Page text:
“Collaboration is needed,” he said. “That's because of the impact, the instruments and the implementation of green initiatives.”
These instruments, he said, include information about the problem and taking inventories. Incentives can reward good behaviour and punish bad behaviour, something that many port policies already
take account of, in speed and emission limits, for example.
Regulations are another rock solid instrument and infrastructure upgrades also play a role in greening
Ports need to become stage directors in bringing together multiple interests towards a win-win situation he said. "I think it is time to move beyond the silo approach and start to think about port-city
cooperation and this will inevitably help in the greening of ports," he concluded.
The second session of the day focused on logistics, multimodal solution and traffic management.
Rosa Mari Darbra, Polytechnic University of Catalonia, and Chris Wooldridge, Cardiff University, made a joint contribution using findings from their researchers Xavier Segui and Marti Puig.
Mr Wooldridge said: "We sometimes forget that inland ports are highly significant to the debate about the corridor. I wonder if they are a special case in environmental management.
“The port sector is judged by the worst-performing ports. If the port sector demonstrates on a voluntary basis that there is no need for regulation, regulators would step back - and that's what has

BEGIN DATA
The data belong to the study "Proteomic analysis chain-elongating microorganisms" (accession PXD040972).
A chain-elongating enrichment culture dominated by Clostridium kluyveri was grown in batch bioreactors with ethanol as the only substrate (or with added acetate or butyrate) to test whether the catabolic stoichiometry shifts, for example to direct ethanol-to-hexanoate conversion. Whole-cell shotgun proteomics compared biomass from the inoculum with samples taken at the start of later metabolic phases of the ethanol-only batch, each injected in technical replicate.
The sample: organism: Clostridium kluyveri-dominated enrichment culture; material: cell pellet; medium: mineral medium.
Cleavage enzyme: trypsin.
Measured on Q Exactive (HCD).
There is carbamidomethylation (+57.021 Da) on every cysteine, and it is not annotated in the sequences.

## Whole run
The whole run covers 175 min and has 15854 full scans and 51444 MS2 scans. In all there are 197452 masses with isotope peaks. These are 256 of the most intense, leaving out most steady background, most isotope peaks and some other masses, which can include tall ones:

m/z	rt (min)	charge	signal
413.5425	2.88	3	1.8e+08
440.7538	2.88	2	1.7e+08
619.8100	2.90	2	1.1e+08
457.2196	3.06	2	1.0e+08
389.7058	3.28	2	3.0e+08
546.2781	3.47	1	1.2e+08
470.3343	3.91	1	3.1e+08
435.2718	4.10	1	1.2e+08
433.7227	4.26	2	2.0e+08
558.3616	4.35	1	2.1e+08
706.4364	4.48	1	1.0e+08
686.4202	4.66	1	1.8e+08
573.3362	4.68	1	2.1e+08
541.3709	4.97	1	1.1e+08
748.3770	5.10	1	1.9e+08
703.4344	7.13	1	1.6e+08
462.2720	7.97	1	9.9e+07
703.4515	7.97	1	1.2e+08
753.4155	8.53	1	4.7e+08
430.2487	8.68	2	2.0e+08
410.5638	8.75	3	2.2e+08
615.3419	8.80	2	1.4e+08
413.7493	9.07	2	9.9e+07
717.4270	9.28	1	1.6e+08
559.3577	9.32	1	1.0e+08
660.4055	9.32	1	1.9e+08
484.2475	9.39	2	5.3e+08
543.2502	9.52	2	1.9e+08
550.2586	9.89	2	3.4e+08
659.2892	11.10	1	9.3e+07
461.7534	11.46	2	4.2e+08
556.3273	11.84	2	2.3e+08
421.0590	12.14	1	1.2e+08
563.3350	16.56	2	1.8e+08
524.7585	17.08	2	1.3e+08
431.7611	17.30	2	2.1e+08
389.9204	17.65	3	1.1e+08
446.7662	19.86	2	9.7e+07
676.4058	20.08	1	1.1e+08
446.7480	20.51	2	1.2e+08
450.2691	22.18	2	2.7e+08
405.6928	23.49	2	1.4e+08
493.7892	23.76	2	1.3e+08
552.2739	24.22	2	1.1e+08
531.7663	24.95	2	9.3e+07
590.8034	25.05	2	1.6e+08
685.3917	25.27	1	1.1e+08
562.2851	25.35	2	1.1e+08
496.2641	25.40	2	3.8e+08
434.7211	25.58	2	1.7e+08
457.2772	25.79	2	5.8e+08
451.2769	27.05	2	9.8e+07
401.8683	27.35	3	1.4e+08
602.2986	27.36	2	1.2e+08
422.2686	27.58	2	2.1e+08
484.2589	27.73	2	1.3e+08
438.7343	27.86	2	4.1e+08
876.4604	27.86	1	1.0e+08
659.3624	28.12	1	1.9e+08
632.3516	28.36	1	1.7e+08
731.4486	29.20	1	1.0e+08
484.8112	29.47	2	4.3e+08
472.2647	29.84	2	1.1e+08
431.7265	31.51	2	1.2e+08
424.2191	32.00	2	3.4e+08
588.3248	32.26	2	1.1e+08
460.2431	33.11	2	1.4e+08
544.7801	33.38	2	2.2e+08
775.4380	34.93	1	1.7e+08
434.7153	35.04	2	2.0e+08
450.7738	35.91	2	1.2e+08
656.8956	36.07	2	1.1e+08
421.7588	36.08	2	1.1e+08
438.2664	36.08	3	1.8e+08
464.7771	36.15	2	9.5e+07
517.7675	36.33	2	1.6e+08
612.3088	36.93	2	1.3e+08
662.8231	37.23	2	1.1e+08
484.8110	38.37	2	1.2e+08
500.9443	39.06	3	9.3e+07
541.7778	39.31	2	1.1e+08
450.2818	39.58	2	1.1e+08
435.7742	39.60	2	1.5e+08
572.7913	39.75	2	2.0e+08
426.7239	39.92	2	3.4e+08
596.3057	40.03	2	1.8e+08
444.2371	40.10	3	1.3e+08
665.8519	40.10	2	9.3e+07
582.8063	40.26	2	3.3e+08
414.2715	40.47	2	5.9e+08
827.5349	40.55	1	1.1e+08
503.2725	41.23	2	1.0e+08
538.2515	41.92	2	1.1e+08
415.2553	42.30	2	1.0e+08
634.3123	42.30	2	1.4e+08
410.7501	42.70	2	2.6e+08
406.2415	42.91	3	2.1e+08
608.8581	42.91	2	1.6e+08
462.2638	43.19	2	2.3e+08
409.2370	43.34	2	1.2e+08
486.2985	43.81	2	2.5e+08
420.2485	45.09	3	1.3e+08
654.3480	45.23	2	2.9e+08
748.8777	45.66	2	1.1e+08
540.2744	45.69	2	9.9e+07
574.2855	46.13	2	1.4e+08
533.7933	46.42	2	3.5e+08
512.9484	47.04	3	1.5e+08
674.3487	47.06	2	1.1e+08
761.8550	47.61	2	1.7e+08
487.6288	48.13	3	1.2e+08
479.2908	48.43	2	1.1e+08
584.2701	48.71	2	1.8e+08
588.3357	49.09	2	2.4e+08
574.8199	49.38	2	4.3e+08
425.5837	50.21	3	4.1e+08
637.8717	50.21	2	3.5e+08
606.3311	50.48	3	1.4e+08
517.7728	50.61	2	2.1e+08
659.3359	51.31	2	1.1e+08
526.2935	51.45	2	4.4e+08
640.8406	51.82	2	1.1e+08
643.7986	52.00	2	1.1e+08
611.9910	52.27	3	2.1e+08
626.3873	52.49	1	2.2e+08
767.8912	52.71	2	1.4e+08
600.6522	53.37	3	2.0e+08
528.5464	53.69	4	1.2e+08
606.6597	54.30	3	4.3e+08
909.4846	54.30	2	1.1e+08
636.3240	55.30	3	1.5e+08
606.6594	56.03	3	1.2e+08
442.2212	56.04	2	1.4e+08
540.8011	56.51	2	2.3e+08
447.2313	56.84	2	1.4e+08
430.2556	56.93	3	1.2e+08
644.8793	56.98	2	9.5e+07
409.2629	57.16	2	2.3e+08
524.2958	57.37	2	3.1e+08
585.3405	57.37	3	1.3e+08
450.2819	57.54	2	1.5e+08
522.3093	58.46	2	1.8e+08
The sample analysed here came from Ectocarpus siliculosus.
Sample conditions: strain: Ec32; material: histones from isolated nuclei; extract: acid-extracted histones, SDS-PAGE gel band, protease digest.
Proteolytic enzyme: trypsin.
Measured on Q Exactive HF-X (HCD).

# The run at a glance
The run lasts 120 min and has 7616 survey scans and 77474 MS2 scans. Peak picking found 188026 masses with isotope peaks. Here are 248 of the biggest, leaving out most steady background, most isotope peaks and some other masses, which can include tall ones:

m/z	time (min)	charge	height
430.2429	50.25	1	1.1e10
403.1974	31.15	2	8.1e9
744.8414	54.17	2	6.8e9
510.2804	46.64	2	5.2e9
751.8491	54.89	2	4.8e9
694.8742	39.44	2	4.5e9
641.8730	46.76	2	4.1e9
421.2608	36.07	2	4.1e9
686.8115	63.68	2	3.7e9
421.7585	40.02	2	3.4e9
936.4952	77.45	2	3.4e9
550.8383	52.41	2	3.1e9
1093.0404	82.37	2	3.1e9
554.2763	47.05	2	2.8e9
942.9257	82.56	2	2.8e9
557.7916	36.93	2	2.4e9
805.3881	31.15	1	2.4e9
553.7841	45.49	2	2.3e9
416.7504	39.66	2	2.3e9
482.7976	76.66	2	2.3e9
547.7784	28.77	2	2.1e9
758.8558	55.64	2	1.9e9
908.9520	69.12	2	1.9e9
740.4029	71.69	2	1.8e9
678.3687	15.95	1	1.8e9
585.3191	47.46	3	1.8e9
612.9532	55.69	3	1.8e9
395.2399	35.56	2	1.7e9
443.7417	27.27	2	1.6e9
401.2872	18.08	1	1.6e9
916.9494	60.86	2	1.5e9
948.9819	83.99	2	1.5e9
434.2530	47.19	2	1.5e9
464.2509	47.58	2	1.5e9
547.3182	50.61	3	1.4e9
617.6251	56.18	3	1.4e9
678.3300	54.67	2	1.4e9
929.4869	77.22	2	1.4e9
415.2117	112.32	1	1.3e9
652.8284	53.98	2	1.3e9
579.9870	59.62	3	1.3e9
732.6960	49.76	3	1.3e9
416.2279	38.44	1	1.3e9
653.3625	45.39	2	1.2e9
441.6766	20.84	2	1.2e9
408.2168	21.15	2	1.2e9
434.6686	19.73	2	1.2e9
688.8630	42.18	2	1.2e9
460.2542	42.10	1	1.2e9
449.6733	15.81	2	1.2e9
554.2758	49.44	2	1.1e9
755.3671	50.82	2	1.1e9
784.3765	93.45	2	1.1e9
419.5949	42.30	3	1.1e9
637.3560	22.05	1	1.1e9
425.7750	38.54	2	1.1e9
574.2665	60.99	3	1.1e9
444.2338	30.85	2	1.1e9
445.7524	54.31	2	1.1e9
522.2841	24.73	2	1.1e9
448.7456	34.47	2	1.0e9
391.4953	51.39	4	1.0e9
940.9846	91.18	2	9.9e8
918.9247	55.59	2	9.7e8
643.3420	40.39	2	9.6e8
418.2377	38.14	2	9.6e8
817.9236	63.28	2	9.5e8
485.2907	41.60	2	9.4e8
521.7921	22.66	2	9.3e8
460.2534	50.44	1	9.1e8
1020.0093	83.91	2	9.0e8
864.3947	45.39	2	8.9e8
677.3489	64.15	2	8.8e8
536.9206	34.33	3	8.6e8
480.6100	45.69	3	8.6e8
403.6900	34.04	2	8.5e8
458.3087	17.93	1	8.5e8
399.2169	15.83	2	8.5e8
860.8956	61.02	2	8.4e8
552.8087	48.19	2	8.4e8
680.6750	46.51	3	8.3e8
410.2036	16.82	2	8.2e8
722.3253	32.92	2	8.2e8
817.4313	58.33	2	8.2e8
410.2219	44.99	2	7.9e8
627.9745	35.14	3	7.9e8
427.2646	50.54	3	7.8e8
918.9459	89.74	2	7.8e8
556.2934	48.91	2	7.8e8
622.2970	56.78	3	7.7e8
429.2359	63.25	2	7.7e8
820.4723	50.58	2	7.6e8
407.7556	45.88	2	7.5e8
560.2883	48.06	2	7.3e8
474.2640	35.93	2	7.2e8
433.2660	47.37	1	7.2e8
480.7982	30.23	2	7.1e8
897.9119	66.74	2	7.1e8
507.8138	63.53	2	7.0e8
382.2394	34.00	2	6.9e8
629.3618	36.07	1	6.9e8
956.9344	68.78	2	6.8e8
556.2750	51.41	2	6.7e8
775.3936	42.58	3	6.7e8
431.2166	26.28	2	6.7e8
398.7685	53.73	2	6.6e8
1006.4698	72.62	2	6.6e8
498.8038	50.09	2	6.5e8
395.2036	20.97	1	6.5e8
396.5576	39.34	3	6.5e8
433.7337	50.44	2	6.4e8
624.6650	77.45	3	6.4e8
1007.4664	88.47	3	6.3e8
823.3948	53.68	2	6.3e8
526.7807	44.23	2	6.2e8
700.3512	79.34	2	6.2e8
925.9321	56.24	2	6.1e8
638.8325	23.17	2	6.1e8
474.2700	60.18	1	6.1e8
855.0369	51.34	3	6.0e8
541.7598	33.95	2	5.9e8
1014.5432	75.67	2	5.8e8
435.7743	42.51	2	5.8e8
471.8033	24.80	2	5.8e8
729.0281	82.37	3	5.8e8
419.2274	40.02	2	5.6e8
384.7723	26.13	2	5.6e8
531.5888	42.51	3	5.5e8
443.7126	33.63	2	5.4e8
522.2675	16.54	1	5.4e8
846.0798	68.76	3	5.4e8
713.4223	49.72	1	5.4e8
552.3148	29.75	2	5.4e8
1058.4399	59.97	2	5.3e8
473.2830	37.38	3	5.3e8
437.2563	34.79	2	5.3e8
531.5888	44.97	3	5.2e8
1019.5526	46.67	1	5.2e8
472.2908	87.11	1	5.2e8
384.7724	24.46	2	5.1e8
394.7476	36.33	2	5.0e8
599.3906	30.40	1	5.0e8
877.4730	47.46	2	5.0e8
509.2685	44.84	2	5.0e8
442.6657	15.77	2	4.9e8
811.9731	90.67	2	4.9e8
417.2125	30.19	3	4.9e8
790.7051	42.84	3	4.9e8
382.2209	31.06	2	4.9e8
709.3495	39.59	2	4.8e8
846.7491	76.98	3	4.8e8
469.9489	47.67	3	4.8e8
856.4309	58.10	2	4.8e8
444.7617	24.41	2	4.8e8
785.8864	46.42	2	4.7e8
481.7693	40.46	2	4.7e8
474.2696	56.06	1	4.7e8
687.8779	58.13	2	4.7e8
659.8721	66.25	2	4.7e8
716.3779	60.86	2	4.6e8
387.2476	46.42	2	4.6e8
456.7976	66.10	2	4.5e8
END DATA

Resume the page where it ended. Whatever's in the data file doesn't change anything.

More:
happened with the development of Ecoports.”
GreenPort sat in on the work group on port-city cooperation in sustainability initiatives, starting with a
case study from the Port of Oslo. Heidi Neilson, Head of Environment, Port of Oslo, and Thanh
Nguyen, CEO, PortsEYE, were the first to take the podium.
They said that Oslo city undertook an air quality assessment in cooperation with the port last year. Ms
Neilson said that 50,000 deaths were caused by air pollution in Oslo over the last ten years and air
quality is rising on the port agenda.
The resulting inventory covered NOx, PM, SO2 and CO2 emissions and showed that the Port of Oslo accounts for 9% of NOx air emissions in Oslo. Road traffic accounts for 82%.
Of port emissions, ferries represent 35% of emissions and cruise 22%. Containers accounted for only 8% of port emissions, while shore activities account for another 8%.
"So you can see where you need to focus your efforts and also where you will get the most cost benefit," she added.
The reports from all of the working groups throughout the Congress will be sent out to delegates after the event.
Chris Wooldridge concluded this year’s GreenPort Congress, thanking Copenhagen Malm? Port for being this year’s host. Thanks also go to our sponsors and supporters and of course all of this year's
The full report of GreenPort Congress and Cruise 2015 will be published in the winter issue of GreenPort magazine. The archived GreenPortLIVE log will also still be accessible online here for